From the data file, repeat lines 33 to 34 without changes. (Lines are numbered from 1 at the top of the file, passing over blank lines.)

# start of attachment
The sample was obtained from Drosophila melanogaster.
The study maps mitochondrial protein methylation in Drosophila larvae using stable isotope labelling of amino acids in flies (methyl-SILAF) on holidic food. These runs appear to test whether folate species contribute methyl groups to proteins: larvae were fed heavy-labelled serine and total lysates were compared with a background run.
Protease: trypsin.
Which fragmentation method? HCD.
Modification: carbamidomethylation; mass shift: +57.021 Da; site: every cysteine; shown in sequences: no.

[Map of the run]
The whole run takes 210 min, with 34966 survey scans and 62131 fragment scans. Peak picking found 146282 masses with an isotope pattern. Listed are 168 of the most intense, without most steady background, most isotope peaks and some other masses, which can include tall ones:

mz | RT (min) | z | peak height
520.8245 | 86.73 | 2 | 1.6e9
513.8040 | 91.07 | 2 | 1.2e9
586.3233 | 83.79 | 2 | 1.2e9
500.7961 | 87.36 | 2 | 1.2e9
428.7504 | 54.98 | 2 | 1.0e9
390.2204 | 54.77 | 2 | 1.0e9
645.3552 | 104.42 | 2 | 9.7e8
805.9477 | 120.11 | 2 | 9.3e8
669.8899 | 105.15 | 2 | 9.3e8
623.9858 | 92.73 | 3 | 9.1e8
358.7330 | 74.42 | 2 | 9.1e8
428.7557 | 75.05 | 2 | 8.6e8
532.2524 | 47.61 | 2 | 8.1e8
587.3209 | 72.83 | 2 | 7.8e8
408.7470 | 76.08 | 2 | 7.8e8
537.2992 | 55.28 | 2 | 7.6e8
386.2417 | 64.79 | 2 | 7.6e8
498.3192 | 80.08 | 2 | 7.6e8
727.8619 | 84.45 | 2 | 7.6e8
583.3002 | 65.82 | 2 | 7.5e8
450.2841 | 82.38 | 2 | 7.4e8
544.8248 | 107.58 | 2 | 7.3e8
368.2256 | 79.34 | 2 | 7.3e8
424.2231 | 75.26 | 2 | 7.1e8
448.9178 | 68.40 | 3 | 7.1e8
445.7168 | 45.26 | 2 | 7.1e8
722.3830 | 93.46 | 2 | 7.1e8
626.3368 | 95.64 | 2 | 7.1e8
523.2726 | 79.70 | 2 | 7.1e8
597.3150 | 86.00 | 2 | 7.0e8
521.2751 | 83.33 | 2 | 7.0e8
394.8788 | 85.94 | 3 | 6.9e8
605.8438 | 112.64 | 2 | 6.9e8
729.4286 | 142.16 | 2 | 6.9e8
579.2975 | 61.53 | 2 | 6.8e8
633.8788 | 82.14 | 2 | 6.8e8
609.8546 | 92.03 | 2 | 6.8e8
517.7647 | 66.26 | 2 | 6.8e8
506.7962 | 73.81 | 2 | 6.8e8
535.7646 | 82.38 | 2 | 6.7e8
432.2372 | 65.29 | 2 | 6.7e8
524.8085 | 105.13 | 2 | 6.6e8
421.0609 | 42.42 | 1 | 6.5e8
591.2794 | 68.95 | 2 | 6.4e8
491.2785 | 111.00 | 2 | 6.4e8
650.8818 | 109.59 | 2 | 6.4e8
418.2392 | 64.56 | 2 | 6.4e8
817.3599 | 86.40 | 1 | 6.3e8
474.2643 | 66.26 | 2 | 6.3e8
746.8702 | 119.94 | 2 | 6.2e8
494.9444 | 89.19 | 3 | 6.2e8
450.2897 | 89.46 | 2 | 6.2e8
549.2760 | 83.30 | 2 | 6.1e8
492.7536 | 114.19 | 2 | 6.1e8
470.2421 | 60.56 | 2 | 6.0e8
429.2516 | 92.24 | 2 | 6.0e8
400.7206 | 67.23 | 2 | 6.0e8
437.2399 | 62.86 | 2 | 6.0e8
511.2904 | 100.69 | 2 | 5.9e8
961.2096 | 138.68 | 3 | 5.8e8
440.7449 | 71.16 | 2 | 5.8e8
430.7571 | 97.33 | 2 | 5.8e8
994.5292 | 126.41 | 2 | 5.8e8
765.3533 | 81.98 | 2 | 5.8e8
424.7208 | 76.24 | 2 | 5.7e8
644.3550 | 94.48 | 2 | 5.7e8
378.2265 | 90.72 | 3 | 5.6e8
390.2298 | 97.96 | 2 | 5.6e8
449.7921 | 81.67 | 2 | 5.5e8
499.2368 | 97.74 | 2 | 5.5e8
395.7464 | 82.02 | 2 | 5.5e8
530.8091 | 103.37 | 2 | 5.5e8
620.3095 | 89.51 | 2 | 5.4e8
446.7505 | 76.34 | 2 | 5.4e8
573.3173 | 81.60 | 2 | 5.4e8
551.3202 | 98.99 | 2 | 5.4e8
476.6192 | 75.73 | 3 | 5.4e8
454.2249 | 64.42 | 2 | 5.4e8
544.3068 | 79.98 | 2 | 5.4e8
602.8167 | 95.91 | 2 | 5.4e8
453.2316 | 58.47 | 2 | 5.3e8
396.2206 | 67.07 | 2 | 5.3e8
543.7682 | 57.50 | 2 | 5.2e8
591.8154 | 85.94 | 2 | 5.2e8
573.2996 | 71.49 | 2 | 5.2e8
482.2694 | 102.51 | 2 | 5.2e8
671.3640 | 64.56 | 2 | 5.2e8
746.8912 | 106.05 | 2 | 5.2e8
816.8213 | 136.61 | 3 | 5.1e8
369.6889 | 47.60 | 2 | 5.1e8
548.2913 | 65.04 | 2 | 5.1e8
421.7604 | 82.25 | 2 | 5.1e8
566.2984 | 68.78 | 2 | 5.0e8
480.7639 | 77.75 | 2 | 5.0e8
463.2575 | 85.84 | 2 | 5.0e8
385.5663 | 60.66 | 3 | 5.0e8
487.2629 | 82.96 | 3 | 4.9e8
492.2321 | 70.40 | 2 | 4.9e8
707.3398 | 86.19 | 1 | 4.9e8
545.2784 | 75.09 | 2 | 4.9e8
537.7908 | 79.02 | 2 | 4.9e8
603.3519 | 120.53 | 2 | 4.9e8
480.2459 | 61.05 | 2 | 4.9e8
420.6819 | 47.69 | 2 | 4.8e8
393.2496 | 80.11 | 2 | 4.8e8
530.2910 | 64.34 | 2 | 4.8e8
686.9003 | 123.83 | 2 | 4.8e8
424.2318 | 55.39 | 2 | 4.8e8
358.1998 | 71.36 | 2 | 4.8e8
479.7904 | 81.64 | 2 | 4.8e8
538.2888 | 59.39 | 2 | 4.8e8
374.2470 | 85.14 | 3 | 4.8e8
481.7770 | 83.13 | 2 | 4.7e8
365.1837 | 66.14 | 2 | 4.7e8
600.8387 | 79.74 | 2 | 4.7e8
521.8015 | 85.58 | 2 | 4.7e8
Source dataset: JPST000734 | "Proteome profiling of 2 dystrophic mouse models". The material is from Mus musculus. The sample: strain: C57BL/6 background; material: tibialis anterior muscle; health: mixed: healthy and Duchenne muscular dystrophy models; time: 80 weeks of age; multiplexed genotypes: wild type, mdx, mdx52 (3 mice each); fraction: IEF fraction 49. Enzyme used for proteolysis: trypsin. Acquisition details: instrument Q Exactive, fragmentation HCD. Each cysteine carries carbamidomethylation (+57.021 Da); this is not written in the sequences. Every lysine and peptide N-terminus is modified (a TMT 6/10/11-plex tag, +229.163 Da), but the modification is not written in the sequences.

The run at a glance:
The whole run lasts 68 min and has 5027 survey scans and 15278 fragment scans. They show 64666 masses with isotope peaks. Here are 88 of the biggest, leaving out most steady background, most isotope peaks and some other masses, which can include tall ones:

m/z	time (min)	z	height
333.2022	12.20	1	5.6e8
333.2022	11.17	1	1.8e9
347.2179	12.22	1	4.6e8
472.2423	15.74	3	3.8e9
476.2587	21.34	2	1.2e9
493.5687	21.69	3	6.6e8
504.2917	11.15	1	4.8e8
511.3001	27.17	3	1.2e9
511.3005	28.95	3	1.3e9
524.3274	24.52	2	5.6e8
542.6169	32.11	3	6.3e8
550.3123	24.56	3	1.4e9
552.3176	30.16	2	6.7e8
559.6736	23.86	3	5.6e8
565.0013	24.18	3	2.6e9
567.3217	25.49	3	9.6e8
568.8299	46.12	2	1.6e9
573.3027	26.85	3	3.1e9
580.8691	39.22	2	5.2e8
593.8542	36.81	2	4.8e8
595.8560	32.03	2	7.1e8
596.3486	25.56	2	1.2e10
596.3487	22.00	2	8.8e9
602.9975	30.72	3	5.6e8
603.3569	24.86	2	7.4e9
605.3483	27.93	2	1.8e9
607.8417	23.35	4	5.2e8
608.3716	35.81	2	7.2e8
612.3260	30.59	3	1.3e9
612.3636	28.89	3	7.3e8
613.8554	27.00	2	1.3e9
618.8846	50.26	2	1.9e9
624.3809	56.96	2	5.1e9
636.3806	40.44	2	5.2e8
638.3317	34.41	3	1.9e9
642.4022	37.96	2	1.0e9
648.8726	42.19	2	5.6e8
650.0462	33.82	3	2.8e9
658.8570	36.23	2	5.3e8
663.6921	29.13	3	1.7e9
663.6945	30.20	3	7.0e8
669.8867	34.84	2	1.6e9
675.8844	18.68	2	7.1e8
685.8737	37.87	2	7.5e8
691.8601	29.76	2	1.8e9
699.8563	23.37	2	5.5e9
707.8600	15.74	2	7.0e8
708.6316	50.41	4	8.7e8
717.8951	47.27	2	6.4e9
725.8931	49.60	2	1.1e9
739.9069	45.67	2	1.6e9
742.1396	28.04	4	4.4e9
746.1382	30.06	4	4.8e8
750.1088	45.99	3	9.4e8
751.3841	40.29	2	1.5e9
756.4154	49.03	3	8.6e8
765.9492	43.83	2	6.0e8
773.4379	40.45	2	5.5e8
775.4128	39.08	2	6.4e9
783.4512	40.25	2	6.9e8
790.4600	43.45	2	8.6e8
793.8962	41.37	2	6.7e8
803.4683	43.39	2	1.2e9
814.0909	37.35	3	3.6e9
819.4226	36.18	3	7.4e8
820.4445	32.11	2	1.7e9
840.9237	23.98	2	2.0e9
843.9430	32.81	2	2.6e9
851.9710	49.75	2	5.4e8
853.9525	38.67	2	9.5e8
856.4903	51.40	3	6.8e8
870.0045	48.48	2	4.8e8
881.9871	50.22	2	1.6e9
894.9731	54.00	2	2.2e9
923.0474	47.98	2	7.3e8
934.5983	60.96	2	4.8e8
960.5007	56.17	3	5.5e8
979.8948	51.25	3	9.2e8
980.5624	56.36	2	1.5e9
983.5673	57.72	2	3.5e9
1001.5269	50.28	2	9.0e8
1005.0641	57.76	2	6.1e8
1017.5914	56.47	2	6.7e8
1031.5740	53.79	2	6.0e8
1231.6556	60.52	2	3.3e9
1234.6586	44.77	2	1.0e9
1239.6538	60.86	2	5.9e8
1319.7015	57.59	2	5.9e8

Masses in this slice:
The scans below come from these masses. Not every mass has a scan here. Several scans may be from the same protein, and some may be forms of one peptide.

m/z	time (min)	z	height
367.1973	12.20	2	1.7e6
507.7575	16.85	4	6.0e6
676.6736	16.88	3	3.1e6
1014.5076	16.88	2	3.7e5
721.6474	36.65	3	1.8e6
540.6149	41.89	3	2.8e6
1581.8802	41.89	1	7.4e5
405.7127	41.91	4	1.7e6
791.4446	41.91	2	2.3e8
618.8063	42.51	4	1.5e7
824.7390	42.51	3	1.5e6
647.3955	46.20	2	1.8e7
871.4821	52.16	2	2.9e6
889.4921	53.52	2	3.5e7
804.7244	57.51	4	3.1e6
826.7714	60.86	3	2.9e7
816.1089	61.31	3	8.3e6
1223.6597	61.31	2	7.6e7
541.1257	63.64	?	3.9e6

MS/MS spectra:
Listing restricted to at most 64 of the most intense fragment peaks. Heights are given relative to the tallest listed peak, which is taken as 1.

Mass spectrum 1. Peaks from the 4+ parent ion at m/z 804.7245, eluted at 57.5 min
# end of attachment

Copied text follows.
448.9178 | 68.40 | 3 | 7.1e8
445.7168 | 45.26 | 2 | 7.1e8